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Stories Seldom Heard Archive

Stories Seldom Heard

211th Edition

The Fourth Gospel 11:1-54

 

Welcome to Stories Seldom Heard.  I would especially like to welcome the Religious Education teachers at St James Parish, Petaluma, CA.
 



This year our Sunday readings come from Matthew’s Gospel and our daily Gospels come from Mark’s Gospel.  As we listen to the Sunday and daily readings and at the same time reflect on the Fourth Gospel, we are becoming more aware of the differences in these three Gospels.  It is a strong reminder that each Gospel evolved out of the faith experience of very different early Christian communities.  Each community has its own experiences, theologies and situations to address. Hopefully by reading these Gospels at the same time, we will become more aware of their similarities and differences.  These insights will enable us to ask new questions and gain a deeper understanding of how the Gospels were the unique expression of each faith community.

 

The story of the raising of Lazarus is complex.  From the beginning there is much activity.  Many different people enter into the story and many questions are asked.  It’s a pivotal story in the Fourth Gospel.  Not only do we learn much about Jesus, Martha, Mary and Thomas, we also hear of the religious leaders’ determination to kill Lazarus as well as Jesus.  So there is much for us to ponder.

 

We know that Jesus was good friends with Martha, Mary and Lazarus.  We hear it again in this story.  When Jesus arrives in Bethany Jesus hears of Lazarus’ death from those who come to support Martha and Mary during this painful time.  When Martha hears Jesus is in the village she goes out to meet him.   Her words to Jesus are bitter-sweet.  They seems to embrace both hope and blame. “If you had been here my brother would not have died.”  Following these first words, Jesus and Martha have a poignant conversation.  In this conversation Jesus tells Martha, “I am (the great “I am” heard by Moses) the resurrection…..Do you believe this?” Martha’s response is deliberate and faith-filled. “Yes, Lord, I believe you are the Christ, the Son of God, the one who was to come into the world.”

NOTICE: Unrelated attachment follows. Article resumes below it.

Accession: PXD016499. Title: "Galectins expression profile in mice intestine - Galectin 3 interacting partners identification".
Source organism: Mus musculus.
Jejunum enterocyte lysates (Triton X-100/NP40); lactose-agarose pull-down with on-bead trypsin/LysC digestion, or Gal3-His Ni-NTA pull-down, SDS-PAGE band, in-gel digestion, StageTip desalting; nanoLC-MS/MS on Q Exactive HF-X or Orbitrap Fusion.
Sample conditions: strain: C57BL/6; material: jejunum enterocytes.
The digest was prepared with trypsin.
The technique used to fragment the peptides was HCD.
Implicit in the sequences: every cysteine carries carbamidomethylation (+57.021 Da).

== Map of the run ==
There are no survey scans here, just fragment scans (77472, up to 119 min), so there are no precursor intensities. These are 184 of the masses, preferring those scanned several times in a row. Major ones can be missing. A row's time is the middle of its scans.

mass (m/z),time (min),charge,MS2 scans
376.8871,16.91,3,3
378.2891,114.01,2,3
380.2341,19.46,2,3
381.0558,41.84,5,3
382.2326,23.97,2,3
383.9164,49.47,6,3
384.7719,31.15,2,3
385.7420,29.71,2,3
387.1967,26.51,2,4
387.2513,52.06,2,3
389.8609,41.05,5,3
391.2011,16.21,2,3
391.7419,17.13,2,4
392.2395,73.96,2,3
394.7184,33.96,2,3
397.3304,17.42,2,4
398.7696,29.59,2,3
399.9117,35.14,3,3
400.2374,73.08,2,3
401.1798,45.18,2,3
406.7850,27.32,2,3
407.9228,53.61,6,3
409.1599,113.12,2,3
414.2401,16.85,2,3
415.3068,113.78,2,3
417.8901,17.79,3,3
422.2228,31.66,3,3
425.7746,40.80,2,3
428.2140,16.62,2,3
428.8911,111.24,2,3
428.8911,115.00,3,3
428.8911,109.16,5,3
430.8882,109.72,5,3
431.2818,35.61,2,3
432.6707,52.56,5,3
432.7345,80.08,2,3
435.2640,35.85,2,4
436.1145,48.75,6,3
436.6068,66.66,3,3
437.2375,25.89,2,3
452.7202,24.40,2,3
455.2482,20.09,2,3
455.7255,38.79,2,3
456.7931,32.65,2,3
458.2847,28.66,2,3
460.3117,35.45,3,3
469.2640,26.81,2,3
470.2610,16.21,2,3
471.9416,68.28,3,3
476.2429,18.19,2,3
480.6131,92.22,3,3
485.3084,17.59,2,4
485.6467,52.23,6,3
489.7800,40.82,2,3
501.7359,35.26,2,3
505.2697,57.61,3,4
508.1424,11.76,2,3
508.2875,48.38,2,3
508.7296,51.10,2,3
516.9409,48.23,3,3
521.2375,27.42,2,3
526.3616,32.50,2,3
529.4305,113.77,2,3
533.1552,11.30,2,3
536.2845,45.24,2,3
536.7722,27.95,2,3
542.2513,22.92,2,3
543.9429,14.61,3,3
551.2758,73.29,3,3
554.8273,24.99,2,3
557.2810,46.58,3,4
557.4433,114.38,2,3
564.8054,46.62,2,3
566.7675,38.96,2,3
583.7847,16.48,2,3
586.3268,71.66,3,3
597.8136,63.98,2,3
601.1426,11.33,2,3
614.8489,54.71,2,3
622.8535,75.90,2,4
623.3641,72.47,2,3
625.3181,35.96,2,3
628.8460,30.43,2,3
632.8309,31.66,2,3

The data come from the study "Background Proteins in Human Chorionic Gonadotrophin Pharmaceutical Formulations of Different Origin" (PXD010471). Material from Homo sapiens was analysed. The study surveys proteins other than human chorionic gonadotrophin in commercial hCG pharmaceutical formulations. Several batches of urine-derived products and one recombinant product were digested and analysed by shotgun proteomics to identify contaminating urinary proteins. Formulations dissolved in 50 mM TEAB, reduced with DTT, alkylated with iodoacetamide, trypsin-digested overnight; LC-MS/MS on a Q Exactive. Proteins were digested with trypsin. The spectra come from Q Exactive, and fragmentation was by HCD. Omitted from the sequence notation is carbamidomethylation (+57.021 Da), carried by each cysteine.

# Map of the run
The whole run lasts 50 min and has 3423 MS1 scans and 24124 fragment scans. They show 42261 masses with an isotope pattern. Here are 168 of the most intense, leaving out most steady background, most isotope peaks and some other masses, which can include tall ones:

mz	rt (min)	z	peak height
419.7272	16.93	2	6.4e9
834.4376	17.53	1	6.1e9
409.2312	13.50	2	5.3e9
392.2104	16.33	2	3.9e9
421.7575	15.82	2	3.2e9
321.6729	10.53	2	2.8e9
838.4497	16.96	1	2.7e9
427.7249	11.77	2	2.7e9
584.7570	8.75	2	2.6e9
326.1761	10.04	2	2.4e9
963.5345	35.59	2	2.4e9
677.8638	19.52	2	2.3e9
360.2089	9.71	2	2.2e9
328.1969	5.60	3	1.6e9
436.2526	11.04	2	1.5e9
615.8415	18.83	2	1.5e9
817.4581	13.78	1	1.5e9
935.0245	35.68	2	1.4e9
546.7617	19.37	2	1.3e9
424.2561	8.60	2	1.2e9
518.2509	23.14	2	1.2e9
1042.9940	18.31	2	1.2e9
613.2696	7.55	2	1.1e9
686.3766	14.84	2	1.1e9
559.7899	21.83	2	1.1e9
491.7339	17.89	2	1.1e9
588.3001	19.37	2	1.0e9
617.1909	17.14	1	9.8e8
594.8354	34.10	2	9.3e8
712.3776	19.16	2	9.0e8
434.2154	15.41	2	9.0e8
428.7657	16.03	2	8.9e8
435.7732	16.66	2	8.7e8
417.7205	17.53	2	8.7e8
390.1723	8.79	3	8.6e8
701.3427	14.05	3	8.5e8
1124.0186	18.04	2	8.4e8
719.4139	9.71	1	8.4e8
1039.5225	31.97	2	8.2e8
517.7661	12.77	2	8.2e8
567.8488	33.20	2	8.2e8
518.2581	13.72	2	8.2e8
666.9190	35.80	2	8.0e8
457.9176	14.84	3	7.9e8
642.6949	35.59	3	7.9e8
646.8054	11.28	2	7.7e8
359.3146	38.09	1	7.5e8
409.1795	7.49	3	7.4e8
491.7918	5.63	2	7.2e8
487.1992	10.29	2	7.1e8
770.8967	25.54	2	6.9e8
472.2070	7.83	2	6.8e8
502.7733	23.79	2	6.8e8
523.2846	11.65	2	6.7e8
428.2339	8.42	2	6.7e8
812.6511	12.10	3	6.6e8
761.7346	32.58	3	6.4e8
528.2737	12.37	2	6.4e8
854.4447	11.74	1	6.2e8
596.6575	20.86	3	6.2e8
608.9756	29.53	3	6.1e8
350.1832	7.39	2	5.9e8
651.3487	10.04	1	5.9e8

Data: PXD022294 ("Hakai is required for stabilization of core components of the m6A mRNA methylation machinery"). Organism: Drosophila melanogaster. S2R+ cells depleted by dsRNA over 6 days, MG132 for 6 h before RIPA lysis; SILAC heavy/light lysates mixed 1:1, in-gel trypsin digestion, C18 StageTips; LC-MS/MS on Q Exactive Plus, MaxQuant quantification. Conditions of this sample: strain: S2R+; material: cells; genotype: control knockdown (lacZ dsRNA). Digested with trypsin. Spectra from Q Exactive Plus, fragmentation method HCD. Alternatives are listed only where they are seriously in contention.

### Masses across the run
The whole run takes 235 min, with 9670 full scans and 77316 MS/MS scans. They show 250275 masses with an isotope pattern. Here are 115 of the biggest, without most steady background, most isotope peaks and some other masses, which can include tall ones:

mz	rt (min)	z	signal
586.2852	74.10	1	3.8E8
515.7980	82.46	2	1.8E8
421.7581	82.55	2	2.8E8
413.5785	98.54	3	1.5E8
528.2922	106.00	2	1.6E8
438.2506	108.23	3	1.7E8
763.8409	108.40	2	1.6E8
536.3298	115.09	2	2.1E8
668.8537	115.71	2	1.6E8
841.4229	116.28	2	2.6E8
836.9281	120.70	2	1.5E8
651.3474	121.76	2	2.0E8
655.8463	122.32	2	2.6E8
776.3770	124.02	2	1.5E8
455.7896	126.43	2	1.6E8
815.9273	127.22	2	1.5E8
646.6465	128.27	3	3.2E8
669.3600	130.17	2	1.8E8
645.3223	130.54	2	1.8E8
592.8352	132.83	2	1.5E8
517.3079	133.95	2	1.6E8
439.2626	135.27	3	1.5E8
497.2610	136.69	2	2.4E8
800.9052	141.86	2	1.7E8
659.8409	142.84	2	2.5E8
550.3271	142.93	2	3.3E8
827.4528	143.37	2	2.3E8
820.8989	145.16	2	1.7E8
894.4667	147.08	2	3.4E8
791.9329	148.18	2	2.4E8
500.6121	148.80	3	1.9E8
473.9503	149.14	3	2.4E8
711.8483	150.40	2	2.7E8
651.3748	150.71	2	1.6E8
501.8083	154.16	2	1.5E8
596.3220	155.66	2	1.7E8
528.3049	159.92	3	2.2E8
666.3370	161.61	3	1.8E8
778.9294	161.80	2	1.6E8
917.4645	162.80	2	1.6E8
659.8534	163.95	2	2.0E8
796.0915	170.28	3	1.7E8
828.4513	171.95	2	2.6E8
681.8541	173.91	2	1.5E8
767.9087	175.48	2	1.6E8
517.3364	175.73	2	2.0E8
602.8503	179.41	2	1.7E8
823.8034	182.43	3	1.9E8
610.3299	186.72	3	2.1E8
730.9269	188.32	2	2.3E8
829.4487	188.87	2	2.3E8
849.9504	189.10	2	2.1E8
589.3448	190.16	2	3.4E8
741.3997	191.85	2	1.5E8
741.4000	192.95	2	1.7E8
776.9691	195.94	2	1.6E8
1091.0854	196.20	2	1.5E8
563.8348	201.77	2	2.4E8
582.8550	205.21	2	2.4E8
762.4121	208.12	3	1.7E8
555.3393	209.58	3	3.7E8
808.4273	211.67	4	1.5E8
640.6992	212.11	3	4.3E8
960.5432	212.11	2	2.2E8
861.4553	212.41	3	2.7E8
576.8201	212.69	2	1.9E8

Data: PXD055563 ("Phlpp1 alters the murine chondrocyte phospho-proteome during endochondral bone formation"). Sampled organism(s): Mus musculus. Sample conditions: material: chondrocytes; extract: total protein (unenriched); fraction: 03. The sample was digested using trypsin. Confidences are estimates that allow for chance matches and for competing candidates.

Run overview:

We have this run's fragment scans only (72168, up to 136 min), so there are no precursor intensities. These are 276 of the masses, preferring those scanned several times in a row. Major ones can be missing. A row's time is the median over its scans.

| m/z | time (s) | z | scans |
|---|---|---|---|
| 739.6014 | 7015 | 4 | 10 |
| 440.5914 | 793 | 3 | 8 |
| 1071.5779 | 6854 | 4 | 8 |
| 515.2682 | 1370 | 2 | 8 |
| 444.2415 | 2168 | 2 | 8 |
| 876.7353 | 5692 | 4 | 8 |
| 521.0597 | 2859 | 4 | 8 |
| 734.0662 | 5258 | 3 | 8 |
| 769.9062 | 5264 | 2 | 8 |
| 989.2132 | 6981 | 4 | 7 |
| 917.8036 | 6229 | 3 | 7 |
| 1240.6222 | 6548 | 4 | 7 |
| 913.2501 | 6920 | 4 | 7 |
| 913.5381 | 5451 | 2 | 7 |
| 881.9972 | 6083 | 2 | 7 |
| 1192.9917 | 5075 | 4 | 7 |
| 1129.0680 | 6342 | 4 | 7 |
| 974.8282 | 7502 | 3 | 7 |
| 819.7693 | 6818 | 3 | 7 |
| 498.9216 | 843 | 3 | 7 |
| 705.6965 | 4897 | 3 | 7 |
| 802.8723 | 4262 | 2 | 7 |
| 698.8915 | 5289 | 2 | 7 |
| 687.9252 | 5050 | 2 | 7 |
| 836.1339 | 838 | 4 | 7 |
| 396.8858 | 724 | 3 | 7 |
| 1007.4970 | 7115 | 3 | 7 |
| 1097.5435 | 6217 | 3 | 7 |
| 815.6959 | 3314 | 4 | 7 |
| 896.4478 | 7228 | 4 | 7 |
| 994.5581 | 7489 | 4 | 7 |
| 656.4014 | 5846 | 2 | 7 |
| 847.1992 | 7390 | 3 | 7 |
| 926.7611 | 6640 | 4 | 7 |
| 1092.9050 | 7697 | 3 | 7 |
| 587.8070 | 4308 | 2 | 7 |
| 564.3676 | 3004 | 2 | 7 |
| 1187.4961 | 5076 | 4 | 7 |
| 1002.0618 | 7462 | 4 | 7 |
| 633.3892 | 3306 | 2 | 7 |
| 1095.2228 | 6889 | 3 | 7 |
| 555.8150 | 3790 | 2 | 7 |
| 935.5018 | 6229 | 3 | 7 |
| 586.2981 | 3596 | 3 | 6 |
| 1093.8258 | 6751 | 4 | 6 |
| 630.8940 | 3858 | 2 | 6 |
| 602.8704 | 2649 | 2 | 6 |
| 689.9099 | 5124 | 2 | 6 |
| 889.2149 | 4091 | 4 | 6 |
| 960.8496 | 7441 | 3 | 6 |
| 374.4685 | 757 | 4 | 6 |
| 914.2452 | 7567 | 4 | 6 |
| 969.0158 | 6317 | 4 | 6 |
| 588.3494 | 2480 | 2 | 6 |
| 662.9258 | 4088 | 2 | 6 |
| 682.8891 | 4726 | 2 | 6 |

Martha is the first to make a full profession of faith in the Fourth Gospel. This might surprise us since Matthew’s Gospel puts an emphasis on Peter’s profession of faith. But the Fourth Gospel shifts the focus.  The Gospel also develops Martha’s personality.  In this Gospel, she is not a busy-body as some have concluded from Luke’s description of her.  She is a woman of great faith, an intimate friend of Jesus and a true disciple.  She is generous and thoughtful of her sister Mary.  There is no rivalry between them.  Martha quickly runs to tell Mary that Jesus has arrived.  Mary is the same woman who anointed Jesus’ feet and wiped them with her hair.  When Mary meets Jesus the scripture says she throws herself at his feet.  Then she says the very same words as Martha.  “If you had been here my brother would not have died.” This story develops our understanding of Martha and Mary.  It also gives us a better understanding of their importance and presence in the Bethany community and Jesus’ life.

 

We also get a broader insight into the faith of Thomas the Apostle.  So often the only way we identify him is “Thomas the doubter.”  But in this passage we hear of his love and courage.  When Jesus decides to go to Bethany Jesus knows it will be dangerous.  Thomas is the one disciple who says, “Let us go with him and die with him.”  His faith, boldness and support of Jesus cannot be forgotten.   Seeing is important to him, but he also teaches us that faith is not based on seeing.  In this passage Thomas is identified as “the twin.”  Is it because his spirit is at one, is a “twin,” with Jesus’?